2. In civil lawsuits, as opposed to criminal prosecutions, it will be inherently more difficult for jurors to identify the “extraordinary” fact, because business matters, and, particularly, complex business matters, are not within the common experiences of the average juror, whereas criminal activities are more relate-able and occur within the parameters of daily life. This makes the use of “The Extraordinary Fact As the Cynosure” Approach to identify an “extraordinary” fact even more vital so that a juror in a civil lawsuit does not get lost in the “muck” of the case.
  3. While jurors and potential jurors (i.e. each respective state and county’s citizenry) must be educated on “The Extraordinary Fact As The Cynosure” Approach, whether it is the job or duty of the respective court to provide the necessary education would be a discussion point within legal communities, court systems, political parties, state legislatures, and societies, in general.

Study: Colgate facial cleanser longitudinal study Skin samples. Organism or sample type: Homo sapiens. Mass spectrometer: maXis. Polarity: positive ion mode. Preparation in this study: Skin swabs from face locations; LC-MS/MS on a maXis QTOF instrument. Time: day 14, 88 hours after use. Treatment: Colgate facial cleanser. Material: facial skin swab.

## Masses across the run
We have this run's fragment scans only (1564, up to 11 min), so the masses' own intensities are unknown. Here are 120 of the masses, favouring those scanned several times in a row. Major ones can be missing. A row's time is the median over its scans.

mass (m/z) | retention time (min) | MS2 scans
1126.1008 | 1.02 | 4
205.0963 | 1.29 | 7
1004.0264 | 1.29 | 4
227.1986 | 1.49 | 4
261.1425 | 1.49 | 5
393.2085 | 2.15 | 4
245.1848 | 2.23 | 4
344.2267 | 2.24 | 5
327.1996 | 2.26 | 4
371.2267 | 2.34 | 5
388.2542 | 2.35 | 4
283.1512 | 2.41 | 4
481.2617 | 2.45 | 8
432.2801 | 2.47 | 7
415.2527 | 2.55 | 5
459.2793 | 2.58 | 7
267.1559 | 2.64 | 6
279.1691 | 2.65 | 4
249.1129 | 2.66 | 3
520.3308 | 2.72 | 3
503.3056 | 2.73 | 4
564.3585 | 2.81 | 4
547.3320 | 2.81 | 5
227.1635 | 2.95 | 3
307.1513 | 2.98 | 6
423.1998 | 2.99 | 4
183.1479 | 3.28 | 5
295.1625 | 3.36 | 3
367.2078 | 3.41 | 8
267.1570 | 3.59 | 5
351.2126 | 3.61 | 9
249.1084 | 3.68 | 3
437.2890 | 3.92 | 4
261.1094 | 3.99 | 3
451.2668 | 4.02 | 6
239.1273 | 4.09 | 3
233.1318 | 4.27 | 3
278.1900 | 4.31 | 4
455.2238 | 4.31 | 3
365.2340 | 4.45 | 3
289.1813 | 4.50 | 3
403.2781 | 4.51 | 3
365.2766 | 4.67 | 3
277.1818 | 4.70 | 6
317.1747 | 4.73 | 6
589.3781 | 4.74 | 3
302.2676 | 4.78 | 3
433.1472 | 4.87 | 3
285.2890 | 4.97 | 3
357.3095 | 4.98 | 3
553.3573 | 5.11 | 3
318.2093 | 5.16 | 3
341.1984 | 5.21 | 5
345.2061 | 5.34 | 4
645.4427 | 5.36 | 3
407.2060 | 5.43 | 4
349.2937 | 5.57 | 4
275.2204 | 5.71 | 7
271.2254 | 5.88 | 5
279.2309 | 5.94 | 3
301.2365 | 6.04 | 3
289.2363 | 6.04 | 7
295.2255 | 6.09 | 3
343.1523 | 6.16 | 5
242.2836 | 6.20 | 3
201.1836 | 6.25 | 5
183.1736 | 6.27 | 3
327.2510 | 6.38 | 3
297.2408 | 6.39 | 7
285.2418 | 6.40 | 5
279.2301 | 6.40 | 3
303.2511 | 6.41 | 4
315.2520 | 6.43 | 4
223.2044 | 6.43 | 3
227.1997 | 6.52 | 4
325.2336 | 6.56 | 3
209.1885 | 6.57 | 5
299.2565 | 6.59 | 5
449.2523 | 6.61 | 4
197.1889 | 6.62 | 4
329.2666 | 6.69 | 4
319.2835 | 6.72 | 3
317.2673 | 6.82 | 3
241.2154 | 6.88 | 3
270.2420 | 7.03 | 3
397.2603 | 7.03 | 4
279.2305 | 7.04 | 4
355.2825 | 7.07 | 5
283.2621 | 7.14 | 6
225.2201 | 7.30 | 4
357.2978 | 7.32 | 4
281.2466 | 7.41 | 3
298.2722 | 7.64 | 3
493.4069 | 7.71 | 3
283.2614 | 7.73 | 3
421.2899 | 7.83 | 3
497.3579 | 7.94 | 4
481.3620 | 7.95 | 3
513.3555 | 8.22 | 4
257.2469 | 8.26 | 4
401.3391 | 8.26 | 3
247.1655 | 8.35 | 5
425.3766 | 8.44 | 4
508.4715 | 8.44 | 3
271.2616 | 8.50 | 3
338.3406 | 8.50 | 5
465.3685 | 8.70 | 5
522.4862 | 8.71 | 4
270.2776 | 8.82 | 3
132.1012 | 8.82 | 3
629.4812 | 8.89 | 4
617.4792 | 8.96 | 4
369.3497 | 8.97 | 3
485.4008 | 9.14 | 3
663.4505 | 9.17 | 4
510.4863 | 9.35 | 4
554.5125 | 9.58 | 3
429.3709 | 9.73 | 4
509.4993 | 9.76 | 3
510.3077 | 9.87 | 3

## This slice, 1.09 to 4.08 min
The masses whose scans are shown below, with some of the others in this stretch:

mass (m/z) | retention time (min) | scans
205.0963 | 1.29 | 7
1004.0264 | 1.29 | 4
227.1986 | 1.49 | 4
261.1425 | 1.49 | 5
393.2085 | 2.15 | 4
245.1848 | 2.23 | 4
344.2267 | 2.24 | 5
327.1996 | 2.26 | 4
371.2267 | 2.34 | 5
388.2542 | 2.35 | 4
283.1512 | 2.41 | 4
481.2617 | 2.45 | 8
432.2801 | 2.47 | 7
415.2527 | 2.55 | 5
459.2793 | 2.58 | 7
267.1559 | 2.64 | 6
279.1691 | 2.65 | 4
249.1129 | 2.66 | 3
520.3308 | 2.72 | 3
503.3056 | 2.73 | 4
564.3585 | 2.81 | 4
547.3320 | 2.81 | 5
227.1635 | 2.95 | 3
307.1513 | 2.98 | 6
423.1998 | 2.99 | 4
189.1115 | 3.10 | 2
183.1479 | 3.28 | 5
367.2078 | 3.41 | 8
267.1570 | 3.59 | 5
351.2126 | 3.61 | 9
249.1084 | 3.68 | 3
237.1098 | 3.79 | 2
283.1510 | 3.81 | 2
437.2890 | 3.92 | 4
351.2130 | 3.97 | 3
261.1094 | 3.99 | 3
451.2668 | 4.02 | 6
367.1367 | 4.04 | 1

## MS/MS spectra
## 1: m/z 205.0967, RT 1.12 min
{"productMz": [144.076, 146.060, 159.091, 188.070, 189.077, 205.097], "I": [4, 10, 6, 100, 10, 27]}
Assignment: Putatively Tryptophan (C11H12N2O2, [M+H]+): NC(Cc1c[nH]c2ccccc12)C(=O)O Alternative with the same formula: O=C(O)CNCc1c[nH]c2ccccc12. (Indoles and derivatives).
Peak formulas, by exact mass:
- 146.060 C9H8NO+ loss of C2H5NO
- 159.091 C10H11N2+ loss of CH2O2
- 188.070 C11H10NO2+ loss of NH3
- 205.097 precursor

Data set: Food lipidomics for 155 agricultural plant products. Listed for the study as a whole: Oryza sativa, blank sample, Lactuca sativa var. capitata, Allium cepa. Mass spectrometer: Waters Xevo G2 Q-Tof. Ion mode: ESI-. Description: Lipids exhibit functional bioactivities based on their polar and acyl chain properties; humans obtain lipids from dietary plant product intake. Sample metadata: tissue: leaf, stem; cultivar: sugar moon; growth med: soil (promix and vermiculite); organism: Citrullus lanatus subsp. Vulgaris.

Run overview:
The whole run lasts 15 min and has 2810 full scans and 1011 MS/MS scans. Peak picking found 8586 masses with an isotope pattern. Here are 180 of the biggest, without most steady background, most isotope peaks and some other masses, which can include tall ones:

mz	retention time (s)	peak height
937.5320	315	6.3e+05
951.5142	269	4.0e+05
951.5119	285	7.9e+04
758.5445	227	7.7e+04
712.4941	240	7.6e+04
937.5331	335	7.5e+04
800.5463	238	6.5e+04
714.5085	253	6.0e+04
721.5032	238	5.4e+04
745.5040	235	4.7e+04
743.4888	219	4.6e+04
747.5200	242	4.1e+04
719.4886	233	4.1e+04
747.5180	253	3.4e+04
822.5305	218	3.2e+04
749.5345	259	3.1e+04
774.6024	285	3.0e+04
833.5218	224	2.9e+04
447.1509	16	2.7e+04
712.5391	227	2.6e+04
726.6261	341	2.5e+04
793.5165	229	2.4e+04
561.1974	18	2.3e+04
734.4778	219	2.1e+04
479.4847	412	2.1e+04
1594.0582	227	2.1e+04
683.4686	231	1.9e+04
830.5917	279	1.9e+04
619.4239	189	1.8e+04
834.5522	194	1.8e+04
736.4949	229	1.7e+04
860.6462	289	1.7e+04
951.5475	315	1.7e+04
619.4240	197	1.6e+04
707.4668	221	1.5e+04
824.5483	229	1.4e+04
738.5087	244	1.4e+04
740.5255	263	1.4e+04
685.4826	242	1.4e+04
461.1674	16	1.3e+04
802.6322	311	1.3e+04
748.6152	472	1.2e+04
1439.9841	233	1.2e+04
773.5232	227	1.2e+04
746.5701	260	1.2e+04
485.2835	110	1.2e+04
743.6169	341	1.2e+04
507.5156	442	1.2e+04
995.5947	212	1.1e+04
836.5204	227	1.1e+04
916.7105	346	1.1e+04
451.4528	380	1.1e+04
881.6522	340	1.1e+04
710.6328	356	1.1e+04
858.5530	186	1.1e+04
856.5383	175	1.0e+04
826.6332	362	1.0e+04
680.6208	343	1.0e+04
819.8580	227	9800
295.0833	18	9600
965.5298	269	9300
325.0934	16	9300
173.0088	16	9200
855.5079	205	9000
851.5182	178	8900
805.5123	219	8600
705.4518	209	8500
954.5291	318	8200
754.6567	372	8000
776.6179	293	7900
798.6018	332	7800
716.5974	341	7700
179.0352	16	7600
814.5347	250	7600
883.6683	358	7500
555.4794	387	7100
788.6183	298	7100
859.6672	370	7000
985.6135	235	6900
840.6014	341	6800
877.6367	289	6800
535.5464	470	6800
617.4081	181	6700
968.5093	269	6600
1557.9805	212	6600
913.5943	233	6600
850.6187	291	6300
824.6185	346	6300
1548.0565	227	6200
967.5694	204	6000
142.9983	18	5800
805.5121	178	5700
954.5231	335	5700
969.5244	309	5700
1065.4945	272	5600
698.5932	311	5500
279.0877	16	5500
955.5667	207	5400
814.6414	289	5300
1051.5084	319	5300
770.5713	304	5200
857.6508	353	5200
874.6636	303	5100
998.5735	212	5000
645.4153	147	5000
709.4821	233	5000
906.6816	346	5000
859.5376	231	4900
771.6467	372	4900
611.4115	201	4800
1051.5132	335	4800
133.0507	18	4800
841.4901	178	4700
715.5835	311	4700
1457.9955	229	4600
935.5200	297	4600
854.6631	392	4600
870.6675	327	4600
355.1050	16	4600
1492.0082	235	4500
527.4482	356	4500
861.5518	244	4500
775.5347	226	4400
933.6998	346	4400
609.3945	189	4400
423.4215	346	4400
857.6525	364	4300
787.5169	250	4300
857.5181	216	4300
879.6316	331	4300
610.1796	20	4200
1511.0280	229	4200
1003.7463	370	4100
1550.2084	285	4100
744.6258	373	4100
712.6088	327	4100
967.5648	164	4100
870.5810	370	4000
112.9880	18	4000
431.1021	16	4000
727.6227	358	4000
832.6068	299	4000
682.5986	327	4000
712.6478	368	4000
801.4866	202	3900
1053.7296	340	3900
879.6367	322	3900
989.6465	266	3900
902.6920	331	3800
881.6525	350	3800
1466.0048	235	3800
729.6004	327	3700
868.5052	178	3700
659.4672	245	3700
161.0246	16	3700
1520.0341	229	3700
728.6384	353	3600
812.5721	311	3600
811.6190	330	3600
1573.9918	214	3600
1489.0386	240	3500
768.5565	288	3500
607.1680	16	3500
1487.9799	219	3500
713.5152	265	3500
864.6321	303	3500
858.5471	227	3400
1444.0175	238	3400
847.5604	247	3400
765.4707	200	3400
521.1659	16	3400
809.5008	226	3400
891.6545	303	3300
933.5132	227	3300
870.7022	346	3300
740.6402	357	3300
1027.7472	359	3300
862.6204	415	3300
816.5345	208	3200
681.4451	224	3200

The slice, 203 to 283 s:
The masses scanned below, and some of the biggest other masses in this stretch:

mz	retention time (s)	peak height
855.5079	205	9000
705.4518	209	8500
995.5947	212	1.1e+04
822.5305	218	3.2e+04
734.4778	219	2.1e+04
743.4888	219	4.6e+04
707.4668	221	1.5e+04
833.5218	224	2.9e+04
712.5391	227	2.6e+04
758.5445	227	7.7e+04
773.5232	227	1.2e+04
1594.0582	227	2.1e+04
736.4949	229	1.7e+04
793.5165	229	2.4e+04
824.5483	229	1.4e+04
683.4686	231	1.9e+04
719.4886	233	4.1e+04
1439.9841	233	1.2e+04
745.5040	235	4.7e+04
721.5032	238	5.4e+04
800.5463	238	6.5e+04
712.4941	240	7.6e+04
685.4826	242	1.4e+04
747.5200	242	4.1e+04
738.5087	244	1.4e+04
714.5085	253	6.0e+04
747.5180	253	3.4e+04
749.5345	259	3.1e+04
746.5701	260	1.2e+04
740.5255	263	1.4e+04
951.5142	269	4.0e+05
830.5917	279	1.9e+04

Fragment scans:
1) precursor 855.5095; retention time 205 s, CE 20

“The Extraordinary Fact As The Cynosure” Approach™, Copyright 2018 Neil S. Siskind. All Rights Reserved. Copyright under Berne Copyright Convention, Universal Copyright Convention, and Pan-American Copyright Convention. No part of this paper may be reproduced, stored in a retrieval system, or transmitted in any form, or by any means, electronic, digital, mechanical, photocopying, recording, or otherwise, without prior permission of the author and publisher.